Archive for ‘Translation’

Wednesday, 6 December 2017

Hymn to Saint Nicholas by Godric of Finchale

Saint Nicholas, God’s servant dear,
Build us a hall, shining and clear,
So when we travel from birth to death
And move beyond this earthly breath,
Saint Nicholas, you can lead us there.

From: Williamson, Craig (ed. and transl.), The Complete Old English Poems, 2017, University of Pennsylvania Press: Philadelphia, Pennsylvania, p. 1109.
(https://books.google.com.au/books?id=yZkFDgAAQBAJ)

Date: 12th century (original); 2017 (translation)

By: Godric of Finchale (c1065-1170)

Translated by: Craig Williamson (1943- )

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Thursday, 30 November 2017

The Master and the Disciple by Abu Mo’in Hamid ad-Din Nasir ibn Khusraw al-Qubadiani

The master turned
my night into broad daylight
with proofs as clear as
radiant sunlight.

Since he made me
drink from the water of life,
death has become quite
insignificant to me.

When I looked
from the corner of his eye,
I saw the earth rotating
beneath my feet.

He showed me
the visible and hidden worlds,
both located in one place,
my own body.

I saw the two
guardians of paradise and hell
inhabiting the same place,
my own breast.

He pointed to one
who is the keeper of paradise
and said to me: “I am
his disciple.”

I saw eight gates,
closed in the same place,
and seven other gates open,
one above the other.

He said to me:
“If you wish to enter a gate,
you have to obtain his
permission first.”

When I asked him
to explain the secret to me,
he recited its story from
beginning to end.

The master said:
“He is the lord of the time,
chosen by God from
men and jinns.”

From: http://www.amaana.org/ISWEB/ismpoet2.htm

Date: 11th century (original in Persian); 1997 (translation in English)

By: Abu Mo’in Hamid ad-Din Nasir ibn Khusraw al-Qubadiani (1004-1088)

Translated by: Faquir Muhammad Hunzai (19??- )

Wednesday, 15 November 2017

Letters from America by Jyotirmoy Datta

I have been intrigued by much
That I came across in this bewildering land
But by none more than the winged corkscrew
Bottle openers I bought at our neighborhood store.

The object looks like the skeleton
Of a man without legs
Whose spinal column
At turns of its hollow skull
Becomes its penis, which penetrates the cork.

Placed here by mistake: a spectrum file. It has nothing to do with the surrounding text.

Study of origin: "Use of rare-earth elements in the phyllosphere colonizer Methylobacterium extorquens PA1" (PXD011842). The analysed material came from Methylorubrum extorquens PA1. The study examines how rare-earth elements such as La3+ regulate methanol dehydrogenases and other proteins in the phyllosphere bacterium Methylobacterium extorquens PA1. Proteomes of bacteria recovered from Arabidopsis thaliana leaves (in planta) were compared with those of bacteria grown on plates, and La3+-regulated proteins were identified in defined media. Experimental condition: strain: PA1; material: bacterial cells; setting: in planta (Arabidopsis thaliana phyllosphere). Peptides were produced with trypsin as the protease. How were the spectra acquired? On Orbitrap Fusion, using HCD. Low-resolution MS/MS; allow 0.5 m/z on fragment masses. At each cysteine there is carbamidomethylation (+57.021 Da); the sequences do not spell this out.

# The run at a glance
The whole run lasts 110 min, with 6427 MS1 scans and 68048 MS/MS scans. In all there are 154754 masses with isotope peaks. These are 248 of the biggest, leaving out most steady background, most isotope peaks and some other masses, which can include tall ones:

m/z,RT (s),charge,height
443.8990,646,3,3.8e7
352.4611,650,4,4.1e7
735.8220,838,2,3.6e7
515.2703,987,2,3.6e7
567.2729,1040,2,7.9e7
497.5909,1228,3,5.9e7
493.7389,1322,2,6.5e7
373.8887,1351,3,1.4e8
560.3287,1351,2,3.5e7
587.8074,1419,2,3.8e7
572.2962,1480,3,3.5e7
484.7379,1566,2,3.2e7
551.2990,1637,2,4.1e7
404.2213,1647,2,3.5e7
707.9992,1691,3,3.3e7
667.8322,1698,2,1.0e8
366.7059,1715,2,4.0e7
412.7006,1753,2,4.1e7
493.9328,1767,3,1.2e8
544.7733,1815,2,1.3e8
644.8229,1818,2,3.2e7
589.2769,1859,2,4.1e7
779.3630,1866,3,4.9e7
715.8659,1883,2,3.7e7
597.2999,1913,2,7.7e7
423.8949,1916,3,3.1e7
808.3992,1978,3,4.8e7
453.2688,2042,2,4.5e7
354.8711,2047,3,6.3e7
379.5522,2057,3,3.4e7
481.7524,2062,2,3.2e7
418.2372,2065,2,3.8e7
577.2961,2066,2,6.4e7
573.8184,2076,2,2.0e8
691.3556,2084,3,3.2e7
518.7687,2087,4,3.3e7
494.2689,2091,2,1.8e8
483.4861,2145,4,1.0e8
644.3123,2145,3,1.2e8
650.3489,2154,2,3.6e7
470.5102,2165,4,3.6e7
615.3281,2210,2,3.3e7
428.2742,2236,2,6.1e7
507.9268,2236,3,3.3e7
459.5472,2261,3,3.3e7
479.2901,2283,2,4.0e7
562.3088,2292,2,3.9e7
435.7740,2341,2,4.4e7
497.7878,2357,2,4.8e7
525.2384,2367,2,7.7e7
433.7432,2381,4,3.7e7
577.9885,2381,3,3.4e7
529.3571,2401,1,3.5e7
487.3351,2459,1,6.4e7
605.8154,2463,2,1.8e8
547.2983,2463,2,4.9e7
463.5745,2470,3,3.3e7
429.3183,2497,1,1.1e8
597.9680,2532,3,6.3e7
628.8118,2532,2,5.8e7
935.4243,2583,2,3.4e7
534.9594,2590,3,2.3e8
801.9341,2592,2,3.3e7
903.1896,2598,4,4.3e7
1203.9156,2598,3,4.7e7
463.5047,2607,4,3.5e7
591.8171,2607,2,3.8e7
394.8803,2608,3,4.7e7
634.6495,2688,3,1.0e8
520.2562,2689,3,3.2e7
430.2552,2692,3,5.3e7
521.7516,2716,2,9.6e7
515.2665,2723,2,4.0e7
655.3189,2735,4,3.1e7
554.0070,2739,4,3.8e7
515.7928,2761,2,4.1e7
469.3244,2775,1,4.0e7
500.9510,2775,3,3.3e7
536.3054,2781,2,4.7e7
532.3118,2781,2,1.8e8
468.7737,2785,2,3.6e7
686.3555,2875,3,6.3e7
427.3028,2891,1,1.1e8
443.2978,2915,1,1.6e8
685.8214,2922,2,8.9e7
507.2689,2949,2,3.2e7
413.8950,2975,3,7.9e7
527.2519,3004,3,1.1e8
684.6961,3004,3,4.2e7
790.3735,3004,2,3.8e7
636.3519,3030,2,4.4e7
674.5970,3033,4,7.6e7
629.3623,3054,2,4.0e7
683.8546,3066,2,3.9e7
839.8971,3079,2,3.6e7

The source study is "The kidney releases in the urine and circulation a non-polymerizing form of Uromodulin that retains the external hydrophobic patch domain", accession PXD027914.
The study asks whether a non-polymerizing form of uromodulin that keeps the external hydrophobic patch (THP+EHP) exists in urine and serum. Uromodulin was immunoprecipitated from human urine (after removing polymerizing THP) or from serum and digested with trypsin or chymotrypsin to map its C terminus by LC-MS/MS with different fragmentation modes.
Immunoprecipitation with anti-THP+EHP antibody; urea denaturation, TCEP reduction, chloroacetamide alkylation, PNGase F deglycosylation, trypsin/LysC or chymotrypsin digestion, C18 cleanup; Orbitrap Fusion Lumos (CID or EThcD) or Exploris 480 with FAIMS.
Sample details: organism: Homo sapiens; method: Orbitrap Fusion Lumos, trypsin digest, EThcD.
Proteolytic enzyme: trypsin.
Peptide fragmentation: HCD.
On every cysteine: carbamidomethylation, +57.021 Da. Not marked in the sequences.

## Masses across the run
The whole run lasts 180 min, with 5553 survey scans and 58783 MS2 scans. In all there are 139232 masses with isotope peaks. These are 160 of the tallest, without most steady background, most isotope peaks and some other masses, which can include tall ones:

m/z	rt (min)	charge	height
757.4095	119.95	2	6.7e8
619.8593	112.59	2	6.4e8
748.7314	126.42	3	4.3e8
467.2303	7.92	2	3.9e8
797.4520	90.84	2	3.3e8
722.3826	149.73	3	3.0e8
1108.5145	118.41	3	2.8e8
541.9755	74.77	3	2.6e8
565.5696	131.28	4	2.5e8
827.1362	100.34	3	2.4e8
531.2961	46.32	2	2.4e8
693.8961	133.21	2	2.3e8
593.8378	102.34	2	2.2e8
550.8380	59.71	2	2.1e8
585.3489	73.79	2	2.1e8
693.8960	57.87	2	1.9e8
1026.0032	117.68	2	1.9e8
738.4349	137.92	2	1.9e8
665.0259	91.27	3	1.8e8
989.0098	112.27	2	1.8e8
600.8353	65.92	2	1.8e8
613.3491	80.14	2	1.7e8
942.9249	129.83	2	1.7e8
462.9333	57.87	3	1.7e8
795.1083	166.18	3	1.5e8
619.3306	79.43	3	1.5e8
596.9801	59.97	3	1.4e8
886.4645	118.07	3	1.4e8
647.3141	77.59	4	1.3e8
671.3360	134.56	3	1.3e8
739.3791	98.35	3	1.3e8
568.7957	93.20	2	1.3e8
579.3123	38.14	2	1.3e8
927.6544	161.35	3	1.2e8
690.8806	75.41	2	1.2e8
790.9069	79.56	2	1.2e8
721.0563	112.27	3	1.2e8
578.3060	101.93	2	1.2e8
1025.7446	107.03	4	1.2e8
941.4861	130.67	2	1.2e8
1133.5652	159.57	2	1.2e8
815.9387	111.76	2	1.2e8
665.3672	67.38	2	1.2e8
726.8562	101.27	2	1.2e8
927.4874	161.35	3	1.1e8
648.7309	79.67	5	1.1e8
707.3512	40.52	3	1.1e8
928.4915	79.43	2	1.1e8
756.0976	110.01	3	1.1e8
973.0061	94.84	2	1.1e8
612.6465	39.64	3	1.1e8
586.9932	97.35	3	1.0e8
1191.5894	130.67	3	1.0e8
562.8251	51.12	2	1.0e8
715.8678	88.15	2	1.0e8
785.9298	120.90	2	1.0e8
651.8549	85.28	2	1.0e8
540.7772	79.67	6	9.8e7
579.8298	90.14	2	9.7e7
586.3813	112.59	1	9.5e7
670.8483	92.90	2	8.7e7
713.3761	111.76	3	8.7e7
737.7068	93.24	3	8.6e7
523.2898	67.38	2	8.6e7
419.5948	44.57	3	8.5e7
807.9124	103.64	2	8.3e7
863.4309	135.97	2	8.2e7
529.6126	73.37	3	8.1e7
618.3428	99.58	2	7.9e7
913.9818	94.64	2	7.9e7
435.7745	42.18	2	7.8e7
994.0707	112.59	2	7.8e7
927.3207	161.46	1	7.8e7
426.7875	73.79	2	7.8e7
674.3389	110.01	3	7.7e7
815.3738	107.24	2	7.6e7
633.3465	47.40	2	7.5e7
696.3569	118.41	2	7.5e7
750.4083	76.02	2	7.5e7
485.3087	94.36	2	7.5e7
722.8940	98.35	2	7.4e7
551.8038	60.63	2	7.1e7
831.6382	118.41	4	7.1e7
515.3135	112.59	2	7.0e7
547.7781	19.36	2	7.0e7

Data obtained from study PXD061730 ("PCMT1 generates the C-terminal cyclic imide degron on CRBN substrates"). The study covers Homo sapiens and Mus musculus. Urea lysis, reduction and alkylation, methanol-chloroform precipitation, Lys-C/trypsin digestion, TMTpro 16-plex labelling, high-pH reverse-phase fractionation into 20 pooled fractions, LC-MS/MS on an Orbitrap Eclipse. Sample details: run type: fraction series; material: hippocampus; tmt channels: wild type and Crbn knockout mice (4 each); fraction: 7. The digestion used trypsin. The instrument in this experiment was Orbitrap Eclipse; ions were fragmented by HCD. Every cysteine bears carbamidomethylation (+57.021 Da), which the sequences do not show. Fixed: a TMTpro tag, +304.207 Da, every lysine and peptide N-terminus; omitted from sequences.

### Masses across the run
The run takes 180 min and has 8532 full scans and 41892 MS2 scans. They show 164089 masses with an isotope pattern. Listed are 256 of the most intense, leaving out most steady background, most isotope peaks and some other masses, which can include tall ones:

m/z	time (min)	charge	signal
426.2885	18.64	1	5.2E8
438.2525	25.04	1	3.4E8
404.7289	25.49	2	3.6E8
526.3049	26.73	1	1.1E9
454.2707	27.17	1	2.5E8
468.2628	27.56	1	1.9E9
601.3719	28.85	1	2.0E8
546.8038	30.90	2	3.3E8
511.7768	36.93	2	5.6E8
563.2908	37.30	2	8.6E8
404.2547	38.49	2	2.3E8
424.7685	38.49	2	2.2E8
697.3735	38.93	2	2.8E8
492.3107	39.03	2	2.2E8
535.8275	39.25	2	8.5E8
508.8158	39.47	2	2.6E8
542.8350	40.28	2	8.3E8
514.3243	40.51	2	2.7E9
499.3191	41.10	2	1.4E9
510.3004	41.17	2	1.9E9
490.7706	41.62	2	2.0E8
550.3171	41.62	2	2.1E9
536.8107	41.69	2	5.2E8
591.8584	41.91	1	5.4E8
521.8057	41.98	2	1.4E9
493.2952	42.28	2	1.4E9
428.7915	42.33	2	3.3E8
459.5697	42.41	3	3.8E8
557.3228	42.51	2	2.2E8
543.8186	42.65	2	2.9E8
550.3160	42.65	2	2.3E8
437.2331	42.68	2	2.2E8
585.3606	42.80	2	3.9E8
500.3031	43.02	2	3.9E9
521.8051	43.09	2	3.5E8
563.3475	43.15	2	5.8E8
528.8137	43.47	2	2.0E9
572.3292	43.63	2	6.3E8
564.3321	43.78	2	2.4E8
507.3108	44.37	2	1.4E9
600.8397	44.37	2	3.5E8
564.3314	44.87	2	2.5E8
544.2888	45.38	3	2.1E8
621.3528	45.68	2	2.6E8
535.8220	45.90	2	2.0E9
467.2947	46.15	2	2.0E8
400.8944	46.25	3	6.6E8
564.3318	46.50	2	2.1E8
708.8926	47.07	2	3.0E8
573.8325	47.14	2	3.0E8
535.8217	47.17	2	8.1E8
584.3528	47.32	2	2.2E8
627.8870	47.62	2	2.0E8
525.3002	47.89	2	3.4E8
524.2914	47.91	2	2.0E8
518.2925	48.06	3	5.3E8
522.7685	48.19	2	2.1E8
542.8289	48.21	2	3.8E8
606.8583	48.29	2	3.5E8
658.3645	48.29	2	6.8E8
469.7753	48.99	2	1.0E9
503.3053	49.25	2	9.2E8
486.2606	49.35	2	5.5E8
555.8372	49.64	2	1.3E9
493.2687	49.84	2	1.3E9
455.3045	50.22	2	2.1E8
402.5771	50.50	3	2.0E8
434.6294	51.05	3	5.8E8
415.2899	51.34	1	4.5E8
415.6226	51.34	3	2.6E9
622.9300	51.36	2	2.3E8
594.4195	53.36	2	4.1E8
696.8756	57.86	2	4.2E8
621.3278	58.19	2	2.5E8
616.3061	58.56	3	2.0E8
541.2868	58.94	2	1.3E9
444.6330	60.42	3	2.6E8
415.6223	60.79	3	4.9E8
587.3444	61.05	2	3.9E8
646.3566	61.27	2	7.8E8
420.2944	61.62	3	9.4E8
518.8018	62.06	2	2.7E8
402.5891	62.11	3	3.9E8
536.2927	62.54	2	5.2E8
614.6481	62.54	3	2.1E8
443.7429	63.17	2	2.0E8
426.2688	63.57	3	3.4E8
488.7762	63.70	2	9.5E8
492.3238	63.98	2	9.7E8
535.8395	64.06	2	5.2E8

Punctured, with loss of a little wine,
The cork is evicted from the bottle
Following a manly pumping of the outstretched
Metal arms
Which is why in the local tongue
Making love is called “screwing.”
But it’s a love even more heartless
Than that of the caliph in the Arabian Nights.

I think of all the empty spaces in the world:
The slits of my shirtsleeve buttonholes,
The hollows in the breasts of shoes
Waiting in cardboxes in the stores.
But in all the earth there is nothing emptier
Than the hole in the punctured virgin cork
Pierced by a ravisher who was cold as steel.

From: http://www.shabdaguchha.com/datta.html

Date: 1969 (original in Bengali); 1969 (translation in English)

By: Jyotirmoy Datta (1936- )

Translated by: Jyotirmoy Datta (1936- )

Tuesday, 14 November 2017

If You Never Come Again by Binoy Majumdar

If you never come again, never blow through these steaming regions
like cooling drifts of the upper air, even that absence is an encounter.
Your absence is as of the blue rose
from the kingdom of flowers. Who knows, some day
you may yet appear. Maybe you have, only you are too close.
Can I smell my own hair?
Marvellous sights have been seen.
A full moon was to have risen last night —
only a quivering sickle appeared!
It was an eclipse.

I have given up strewing grain on the ground
to have the birds join me at lunch.
Only when the baby is cut adrift
does it have its free hunger and thirst;
like taking off a blindfold to be confronted with
a curtain, being born
into this vast uterus, lined with a sky porous with stars.

From: http://www.kaurab.com/english/bengali_poetry/binoy.html

Date: 1960 (original in Bengali); 1968 (translation in English)

By: Binoy Majumdar (1934-2006)

Translated by: Jyotirmoy Datta (1936- )

Sunday, 29 October 2017

Learning a New Language by Afzal Ahmed Syed